Officials from the BIS say privately that developing countries may be just as vulnerable to a dollar shock as they were in the Fed tightening cycle of the late 1990s, which culminated in Russia’s default and the East Asia Crisis. The difference this time is that emerging markets have grown to be half the world economy. Their aggregate debt levels have reached a record 175% of GDP, up 30 percentage points since 2009.
Most have already picked the low-hanging fruit of catch-up growth, and hit structural buffers. The second assumption was that China would continue to drive a commodity supercycle even after Premier Li Keqiang vowed to overthrow his country’s obsolete, 30-year model of industrial hyper-growth, and wean the economy off $26 trillion of credit leverage before it is too late. [..]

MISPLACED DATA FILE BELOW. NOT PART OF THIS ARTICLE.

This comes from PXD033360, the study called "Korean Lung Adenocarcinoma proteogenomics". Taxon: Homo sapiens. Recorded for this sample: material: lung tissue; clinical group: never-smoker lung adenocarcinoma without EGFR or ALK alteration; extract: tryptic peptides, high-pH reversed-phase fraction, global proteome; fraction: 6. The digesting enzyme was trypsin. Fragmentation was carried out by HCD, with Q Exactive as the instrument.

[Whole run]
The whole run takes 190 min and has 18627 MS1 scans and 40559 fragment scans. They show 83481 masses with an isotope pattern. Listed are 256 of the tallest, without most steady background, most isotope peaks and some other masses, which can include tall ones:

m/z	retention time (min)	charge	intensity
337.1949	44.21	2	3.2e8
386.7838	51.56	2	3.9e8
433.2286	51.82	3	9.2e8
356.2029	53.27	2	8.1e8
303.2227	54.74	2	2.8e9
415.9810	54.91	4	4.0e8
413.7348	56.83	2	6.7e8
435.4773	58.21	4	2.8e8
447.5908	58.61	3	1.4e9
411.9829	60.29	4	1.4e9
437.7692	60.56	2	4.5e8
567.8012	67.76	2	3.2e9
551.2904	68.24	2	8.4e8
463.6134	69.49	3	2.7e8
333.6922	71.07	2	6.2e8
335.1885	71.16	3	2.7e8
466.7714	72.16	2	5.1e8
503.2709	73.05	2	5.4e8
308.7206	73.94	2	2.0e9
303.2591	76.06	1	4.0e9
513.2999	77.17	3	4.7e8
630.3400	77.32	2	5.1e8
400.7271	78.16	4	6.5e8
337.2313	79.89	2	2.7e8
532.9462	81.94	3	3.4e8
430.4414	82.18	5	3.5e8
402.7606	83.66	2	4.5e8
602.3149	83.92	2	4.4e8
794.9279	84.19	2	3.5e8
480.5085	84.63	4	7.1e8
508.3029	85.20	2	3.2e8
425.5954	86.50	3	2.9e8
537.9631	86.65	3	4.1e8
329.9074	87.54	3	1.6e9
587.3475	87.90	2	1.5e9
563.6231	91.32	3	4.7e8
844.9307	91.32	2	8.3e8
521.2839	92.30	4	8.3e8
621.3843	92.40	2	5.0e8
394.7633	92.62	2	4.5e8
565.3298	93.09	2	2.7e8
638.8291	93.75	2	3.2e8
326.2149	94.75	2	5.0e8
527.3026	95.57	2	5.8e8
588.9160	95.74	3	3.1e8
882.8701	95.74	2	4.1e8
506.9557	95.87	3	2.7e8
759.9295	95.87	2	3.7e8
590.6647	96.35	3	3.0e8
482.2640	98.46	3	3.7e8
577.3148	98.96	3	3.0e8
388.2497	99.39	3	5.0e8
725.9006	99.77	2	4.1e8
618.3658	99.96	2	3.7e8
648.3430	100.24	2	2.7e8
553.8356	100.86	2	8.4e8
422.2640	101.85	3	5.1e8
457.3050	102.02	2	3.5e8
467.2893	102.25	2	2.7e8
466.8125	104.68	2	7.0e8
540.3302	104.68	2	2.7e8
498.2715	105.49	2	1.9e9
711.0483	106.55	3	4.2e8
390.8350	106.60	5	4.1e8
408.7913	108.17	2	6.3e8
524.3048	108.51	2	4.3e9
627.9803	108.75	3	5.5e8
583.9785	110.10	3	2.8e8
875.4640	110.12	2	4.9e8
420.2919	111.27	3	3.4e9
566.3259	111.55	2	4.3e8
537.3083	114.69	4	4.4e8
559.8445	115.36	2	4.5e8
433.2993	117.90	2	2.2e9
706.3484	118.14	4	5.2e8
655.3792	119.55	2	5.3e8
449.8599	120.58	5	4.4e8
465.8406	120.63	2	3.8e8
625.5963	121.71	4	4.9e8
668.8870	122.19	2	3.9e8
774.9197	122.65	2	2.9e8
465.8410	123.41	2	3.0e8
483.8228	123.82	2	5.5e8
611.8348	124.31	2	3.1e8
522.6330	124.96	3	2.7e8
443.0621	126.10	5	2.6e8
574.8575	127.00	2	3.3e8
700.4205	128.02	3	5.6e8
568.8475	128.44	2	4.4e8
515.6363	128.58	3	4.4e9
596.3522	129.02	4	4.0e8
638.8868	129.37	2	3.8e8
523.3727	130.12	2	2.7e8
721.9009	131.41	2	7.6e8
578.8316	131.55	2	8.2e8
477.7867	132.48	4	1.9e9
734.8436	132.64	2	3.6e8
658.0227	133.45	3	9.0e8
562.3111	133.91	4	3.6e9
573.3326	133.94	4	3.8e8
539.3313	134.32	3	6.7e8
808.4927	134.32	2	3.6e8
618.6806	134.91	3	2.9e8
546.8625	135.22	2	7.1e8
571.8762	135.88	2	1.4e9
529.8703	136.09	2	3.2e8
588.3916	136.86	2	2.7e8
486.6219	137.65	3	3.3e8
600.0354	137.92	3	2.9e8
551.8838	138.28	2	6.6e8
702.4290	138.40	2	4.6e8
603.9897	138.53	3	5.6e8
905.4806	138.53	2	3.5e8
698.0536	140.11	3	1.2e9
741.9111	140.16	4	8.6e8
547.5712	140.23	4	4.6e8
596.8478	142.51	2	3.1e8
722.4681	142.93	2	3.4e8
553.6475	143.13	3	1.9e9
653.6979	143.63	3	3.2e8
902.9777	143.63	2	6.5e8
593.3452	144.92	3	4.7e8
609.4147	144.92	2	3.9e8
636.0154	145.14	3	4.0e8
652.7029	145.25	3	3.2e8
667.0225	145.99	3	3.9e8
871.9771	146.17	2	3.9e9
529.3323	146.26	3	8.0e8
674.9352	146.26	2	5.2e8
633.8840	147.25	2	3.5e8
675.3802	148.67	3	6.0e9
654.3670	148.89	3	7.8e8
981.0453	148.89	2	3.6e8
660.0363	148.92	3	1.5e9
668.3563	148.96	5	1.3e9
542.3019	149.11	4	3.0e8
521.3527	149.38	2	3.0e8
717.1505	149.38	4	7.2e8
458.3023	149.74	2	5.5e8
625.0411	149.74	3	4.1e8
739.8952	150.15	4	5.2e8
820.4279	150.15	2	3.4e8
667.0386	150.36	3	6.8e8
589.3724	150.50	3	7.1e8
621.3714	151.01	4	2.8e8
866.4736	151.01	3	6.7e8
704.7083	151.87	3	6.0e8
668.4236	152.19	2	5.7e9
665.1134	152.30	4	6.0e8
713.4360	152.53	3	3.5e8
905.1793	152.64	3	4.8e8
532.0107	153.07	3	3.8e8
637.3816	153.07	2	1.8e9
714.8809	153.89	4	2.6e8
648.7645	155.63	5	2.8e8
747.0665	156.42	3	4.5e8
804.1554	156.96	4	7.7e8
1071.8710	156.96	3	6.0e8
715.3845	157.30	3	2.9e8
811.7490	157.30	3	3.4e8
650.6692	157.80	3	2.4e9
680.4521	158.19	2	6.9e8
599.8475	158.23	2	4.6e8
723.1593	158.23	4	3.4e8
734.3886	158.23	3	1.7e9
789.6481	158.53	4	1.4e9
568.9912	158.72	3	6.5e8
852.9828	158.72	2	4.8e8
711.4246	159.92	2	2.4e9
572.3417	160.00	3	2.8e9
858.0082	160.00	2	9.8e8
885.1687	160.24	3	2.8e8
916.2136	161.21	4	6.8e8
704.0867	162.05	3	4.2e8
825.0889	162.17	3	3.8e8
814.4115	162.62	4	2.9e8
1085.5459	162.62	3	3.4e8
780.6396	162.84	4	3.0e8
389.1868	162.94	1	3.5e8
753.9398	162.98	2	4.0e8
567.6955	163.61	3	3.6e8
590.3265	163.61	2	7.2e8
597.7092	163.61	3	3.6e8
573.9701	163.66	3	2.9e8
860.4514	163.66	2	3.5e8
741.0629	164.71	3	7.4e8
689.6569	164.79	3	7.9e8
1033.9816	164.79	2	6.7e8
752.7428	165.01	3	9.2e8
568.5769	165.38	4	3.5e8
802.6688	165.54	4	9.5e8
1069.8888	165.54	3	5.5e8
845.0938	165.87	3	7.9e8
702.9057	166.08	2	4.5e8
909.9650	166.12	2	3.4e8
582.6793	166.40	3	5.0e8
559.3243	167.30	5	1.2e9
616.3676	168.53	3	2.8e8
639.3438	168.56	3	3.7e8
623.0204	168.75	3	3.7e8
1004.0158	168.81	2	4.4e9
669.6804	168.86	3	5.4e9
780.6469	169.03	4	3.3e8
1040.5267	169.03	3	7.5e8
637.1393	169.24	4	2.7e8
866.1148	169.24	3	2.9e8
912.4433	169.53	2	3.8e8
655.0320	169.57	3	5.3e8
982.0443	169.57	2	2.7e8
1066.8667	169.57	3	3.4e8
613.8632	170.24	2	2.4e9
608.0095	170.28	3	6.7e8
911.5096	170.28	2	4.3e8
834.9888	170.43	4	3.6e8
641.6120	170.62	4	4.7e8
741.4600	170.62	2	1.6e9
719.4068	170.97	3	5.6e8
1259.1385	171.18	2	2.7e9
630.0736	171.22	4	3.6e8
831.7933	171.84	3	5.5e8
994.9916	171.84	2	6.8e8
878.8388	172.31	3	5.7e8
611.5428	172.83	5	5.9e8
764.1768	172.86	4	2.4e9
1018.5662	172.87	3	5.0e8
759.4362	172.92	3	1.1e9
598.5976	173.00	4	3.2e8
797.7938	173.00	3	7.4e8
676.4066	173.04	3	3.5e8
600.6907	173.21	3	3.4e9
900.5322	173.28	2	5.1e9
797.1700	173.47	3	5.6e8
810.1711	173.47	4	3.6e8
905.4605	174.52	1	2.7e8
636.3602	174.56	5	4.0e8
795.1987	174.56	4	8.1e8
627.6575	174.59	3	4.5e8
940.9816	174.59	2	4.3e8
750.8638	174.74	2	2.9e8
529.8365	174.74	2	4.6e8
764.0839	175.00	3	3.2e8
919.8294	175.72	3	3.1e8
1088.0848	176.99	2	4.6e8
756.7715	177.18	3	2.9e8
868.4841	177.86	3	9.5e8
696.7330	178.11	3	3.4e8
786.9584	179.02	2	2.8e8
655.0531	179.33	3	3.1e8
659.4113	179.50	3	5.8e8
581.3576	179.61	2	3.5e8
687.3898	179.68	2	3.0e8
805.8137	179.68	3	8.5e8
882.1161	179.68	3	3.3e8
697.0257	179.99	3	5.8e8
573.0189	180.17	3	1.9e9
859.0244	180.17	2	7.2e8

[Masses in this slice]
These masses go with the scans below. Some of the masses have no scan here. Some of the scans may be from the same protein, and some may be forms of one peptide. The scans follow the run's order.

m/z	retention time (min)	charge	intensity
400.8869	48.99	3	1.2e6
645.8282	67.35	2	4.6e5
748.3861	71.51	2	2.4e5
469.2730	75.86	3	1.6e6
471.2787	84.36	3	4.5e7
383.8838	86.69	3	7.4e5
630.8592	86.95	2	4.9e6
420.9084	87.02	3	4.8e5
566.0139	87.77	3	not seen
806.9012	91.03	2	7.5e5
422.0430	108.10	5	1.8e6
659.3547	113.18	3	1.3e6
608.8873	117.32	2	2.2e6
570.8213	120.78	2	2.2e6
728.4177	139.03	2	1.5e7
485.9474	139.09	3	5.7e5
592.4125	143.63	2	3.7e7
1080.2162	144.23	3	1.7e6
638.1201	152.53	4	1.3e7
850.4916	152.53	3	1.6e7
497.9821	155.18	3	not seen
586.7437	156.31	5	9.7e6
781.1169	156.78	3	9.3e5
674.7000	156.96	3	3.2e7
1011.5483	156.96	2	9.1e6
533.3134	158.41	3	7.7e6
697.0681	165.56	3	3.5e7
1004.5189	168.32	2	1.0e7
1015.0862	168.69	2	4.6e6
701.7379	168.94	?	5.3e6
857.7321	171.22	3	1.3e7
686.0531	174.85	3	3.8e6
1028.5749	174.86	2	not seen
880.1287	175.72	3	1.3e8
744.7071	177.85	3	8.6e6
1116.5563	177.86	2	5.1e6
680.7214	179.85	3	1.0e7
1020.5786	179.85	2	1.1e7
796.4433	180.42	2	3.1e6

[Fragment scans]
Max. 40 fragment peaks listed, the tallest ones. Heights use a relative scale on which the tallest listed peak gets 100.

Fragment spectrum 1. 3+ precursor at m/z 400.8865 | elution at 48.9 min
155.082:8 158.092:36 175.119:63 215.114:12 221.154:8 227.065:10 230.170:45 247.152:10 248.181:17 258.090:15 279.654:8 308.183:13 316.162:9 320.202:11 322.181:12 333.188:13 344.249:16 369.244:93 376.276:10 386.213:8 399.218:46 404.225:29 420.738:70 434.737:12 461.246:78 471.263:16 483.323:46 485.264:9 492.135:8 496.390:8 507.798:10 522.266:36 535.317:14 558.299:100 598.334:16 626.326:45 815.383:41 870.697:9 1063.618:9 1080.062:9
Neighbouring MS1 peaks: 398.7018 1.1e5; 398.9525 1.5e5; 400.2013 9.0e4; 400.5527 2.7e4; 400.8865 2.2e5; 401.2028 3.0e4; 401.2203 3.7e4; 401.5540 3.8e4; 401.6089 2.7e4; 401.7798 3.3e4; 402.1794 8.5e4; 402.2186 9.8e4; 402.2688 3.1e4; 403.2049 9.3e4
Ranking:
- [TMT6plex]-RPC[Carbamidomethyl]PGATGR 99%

Stress is spreading beyond Russia, Nigeria, Venezuela and other petro-states to the rest of the emerging market nexus, as might be expected since this is a story of evaporating dollar liquidity as well as a US shale supply-glut.[..[ the Turkish lira has fallen 12% since the end of November. The Borsa Istanbul 100 index is down 20% in dollar terms. Indonesia had to intervene on Wednesday to defend the rupiah. Brazil’s real has fallen to a 10-year low against the dollar, as has the index of emerging market currencies. Sao Paolo’s Bovespa index is down 23% in dollars in 3 weeks.
The slide can be self-feeding. Funds are forced to sell holdings if investors take fright and ask for their money back, shedding the good with the bad. Pimco’s Emerging Market Corporate Bond Fund bled $237m in November, and the pain is unlikely to stop as clients discover that 24% of its portfolio is in Russia.